Open Hardware Summit

In addition to the documentation days and certification, as always OSHWA will be hosting our annual Open Hardware Summit in Portland, OR on October 7th. Tickets to the Summit are available and we’re currently looking for speakers and sponsors.

Join OSHWA Today!

The Open Source Hardware Association is a 501(c)3 non-profit organization dedicated to being the voice of the open hardware community, ensuring that technological knowledge is accessible to everyone, and encouraging the collaborative development of technology that serves education, environmental sustainability, and human welfare. Become a member of OSHWA today!

Updates on the OSHW Certification mark

Hello all – we’re excited to announce a final design for the logo (mark) that will be used for OSHWA’s Open Hardware Certification program. We had a lot of great ideas submitted, and after collecting feedback from OSHWA members on the top six, we’ve developed a final mark based largely on ideas from Matt Maier’s submission (see comments from above post), which received the most support of the submitted designs. Thanks to Matt and to everyone who helped shape this design!

Here is the final design; it is aimed to be distinctive and readable at very small sizes, as you might find on a circuit board screenprint, or on the bottom of an open hardware object. Letters are spaced to prevent obscuring due to ink bleed, and it provides space for an optional unique identifier code which could be used to look up the design. And it prints in monochrome with an optional two-color option.

A full design guide and various pre-loaded design files will be posted soon, so stay tuned. Thanks!

Update on Certification Mark Logo

A couple weeks ago, we made a call for ideas for a logo to be used in OSHWA’s upcoming Open Hardware Certification program, and we got some great submissions. From these, we’ve selected a handful of especially promising ideas and we’ll be sending a survey to OSHWA members shortly to solicit input on these, narrowing down the ideas towards a final logo.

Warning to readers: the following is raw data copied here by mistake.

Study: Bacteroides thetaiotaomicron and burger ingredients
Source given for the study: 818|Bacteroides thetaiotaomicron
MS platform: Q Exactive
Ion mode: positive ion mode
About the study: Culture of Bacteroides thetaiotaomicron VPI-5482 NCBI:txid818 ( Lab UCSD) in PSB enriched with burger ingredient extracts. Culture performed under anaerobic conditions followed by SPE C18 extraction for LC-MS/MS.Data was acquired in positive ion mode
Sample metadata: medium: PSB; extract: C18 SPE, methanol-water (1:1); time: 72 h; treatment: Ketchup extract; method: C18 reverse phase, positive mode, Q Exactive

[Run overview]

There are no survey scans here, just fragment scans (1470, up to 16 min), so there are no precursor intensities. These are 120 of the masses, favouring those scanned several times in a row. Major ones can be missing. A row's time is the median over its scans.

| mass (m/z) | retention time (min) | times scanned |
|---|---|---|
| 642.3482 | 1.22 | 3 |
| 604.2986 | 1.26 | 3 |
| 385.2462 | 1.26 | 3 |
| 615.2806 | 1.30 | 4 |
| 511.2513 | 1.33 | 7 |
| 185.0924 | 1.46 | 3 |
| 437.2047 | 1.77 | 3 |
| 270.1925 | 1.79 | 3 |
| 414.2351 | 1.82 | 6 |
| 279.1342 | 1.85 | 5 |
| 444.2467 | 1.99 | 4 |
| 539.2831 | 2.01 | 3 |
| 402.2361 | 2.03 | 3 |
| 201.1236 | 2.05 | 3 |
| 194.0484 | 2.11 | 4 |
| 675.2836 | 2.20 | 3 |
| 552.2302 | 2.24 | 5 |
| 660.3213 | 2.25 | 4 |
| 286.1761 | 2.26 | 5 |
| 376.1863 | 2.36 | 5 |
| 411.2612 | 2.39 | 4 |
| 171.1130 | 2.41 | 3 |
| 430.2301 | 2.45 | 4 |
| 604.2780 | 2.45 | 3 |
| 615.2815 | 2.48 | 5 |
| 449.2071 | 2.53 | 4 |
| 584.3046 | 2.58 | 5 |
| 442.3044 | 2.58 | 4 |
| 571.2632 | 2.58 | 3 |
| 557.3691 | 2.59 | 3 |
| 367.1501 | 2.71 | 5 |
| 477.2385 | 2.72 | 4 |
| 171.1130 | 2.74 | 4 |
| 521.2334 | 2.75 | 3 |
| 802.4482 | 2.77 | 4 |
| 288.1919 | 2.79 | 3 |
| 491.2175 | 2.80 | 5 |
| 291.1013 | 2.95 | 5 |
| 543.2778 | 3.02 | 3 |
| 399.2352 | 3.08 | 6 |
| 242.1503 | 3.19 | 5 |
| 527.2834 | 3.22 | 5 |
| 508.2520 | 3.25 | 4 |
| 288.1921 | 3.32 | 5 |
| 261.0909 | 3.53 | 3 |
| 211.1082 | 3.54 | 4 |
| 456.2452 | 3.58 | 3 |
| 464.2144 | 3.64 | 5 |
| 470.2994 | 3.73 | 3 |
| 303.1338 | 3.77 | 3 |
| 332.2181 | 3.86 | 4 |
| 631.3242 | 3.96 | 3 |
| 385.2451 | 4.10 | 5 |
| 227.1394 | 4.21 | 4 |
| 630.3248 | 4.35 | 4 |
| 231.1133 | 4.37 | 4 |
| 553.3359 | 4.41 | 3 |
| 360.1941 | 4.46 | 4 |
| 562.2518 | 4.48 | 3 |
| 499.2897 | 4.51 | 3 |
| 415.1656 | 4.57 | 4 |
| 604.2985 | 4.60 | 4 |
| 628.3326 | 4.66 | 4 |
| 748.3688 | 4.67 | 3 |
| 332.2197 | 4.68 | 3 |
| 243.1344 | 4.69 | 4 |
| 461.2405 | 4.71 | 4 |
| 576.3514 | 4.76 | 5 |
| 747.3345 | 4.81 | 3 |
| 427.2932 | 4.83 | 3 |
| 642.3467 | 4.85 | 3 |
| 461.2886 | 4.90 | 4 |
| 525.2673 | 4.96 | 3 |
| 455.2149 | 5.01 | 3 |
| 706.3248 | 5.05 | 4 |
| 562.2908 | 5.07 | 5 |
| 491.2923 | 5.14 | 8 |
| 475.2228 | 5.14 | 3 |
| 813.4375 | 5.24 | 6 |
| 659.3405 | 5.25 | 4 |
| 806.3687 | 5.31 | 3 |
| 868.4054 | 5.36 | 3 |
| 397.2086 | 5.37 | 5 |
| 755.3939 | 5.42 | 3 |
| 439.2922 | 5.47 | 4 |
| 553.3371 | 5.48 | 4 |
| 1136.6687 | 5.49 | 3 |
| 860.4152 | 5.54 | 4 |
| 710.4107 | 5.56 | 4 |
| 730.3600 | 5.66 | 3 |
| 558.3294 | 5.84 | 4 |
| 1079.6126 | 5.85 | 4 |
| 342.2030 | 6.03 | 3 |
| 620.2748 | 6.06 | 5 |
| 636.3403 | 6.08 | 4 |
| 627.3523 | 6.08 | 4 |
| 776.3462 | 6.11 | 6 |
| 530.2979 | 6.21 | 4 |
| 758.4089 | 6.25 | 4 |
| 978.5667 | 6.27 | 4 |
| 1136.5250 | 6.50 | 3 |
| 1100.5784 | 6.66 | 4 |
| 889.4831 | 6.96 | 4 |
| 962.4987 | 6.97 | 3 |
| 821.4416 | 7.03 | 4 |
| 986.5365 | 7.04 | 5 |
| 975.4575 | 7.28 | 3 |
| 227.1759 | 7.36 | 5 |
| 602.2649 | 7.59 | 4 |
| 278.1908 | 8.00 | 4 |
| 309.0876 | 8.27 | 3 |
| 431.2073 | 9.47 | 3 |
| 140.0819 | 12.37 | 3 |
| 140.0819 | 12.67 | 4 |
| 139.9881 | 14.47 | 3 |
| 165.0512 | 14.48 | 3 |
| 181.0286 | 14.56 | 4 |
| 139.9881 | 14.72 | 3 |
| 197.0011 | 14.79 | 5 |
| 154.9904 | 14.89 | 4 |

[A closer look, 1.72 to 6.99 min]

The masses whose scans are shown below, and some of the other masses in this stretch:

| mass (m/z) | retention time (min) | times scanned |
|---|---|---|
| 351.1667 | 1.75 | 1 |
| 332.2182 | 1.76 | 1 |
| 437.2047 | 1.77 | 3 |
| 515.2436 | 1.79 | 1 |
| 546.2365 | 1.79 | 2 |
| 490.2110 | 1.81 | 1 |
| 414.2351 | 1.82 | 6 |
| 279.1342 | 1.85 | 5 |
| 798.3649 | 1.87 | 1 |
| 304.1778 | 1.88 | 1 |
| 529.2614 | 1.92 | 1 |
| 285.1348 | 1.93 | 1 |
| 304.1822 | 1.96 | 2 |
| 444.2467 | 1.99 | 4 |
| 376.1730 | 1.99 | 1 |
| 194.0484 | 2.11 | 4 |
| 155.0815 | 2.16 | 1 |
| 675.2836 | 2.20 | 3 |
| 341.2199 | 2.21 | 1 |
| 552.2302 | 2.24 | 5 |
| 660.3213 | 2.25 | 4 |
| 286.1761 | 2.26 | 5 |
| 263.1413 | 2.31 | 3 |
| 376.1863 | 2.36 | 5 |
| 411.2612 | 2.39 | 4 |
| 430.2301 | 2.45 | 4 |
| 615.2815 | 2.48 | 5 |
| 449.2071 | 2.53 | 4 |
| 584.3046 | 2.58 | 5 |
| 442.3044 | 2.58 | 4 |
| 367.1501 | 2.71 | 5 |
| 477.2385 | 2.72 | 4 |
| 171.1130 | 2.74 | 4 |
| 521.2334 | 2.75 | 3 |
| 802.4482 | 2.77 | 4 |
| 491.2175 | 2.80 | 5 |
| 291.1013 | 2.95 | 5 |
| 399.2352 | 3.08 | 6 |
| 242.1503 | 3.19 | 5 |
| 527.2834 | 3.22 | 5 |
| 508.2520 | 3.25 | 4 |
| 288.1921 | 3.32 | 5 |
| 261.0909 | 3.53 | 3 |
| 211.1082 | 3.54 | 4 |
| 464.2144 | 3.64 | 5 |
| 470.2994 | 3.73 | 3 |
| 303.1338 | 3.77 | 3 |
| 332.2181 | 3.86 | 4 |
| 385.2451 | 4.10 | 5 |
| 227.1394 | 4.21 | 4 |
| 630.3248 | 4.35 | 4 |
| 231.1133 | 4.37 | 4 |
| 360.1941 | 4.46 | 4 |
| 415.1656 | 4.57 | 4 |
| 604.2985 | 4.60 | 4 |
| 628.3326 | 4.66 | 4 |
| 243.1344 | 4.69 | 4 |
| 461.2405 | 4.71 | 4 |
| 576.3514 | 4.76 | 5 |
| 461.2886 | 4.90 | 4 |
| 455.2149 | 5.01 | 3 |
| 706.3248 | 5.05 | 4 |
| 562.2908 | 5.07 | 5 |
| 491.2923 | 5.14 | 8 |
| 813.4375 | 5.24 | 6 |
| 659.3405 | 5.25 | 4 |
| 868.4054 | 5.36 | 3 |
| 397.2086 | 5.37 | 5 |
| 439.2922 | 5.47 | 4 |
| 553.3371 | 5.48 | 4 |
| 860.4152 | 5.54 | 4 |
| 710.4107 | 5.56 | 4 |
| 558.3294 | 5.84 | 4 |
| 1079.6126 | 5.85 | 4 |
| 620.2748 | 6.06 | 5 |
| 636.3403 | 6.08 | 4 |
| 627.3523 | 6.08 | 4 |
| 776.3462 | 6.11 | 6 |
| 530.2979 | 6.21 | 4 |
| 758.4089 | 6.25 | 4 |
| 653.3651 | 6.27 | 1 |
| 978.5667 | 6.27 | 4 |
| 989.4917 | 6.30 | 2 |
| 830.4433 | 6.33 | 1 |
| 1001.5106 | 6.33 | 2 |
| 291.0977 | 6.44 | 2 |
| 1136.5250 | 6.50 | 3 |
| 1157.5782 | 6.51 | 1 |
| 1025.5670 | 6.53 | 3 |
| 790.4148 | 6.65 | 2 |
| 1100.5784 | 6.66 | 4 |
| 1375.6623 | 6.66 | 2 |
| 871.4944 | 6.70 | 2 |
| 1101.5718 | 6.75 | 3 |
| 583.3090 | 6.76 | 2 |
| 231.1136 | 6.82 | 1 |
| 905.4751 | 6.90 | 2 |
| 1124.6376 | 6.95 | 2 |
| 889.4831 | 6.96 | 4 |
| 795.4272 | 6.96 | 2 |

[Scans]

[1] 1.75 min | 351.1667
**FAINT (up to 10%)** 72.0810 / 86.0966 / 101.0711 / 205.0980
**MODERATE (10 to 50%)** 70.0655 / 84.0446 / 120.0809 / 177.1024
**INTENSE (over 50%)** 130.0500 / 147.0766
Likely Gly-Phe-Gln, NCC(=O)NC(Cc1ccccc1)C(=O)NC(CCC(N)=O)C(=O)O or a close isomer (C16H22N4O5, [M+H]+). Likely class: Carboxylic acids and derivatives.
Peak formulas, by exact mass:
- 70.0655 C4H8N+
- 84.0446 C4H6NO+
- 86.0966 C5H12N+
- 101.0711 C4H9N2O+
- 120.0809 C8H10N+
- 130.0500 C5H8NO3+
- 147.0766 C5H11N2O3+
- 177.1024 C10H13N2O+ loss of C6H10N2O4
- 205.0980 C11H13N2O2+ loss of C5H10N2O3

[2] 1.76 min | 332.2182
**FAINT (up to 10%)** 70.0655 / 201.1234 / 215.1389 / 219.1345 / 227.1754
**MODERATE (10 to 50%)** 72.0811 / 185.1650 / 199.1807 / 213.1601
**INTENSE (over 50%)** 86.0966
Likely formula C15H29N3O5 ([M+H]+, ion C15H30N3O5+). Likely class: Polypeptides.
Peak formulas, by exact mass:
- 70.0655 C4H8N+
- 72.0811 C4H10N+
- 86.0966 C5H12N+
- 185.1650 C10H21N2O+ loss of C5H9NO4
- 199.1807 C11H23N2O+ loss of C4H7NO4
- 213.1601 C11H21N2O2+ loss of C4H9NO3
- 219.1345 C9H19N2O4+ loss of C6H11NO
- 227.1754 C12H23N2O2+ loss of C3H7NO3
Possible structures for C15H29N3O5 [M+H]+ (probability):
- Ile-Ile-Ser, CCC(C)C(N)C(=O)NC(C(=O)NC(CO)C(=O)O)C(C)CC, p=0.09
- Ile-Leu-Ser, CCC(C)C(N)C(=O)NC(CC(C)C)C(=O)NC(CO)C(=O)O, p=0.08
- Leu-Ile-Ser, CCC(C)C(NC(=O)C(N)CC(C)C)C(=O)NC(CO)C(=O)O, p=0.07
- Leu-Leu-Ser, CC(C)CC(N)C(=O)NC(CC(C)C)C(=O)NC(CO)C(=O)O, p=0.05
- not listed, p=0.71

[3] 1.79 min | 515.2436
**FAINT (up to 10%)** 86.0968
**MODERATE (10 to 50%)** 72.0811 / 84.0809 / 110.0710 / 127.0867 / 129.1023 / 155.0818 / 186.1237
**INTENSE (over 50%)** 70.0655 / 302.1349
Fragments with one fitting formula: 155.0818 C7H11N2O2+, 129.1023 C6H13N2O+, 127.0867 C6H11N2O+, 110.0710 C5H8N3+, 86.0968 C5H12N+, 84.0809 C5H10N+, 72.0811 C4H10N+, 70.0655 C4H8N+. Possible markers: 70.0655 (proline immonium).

You can become a member of OSHWA here: https://oshwa.org/membership/
Thanks again to those who submitted ideas, and we’ll have some more news for you soon!

Open Hardware Certification mark: call for ideas

Hi, all – Jeff Warren here, OSHWA board vice president. 

You’ve probably been aware of the ongoing process by OSHWA to develop a certification program, with community input. Now we need to develop a graphic mark — the actual logo which would appear on Open Source Hardware objects, products, packaging, circuit boards, and documentation — by the end of March/early April. In light of that, today we’re making a call for ideas for what this might look like! We’ll keep an eye open here for 2 weeks, and announce next steps shortly afterward.

Note that this is NOT replacing the Open Source Hardware mark folks have been using — it’s a new certification mark, indicating that your project is part of the upcoming OSHWA certification program. Think of it like a “fair trade” or “certified organic” mark — extra assurance that the project really is open source hardware. A mark you can trust, because OSHWA won’t allow its use if you don’t comply with the Open Source Hardware Definition! It should be: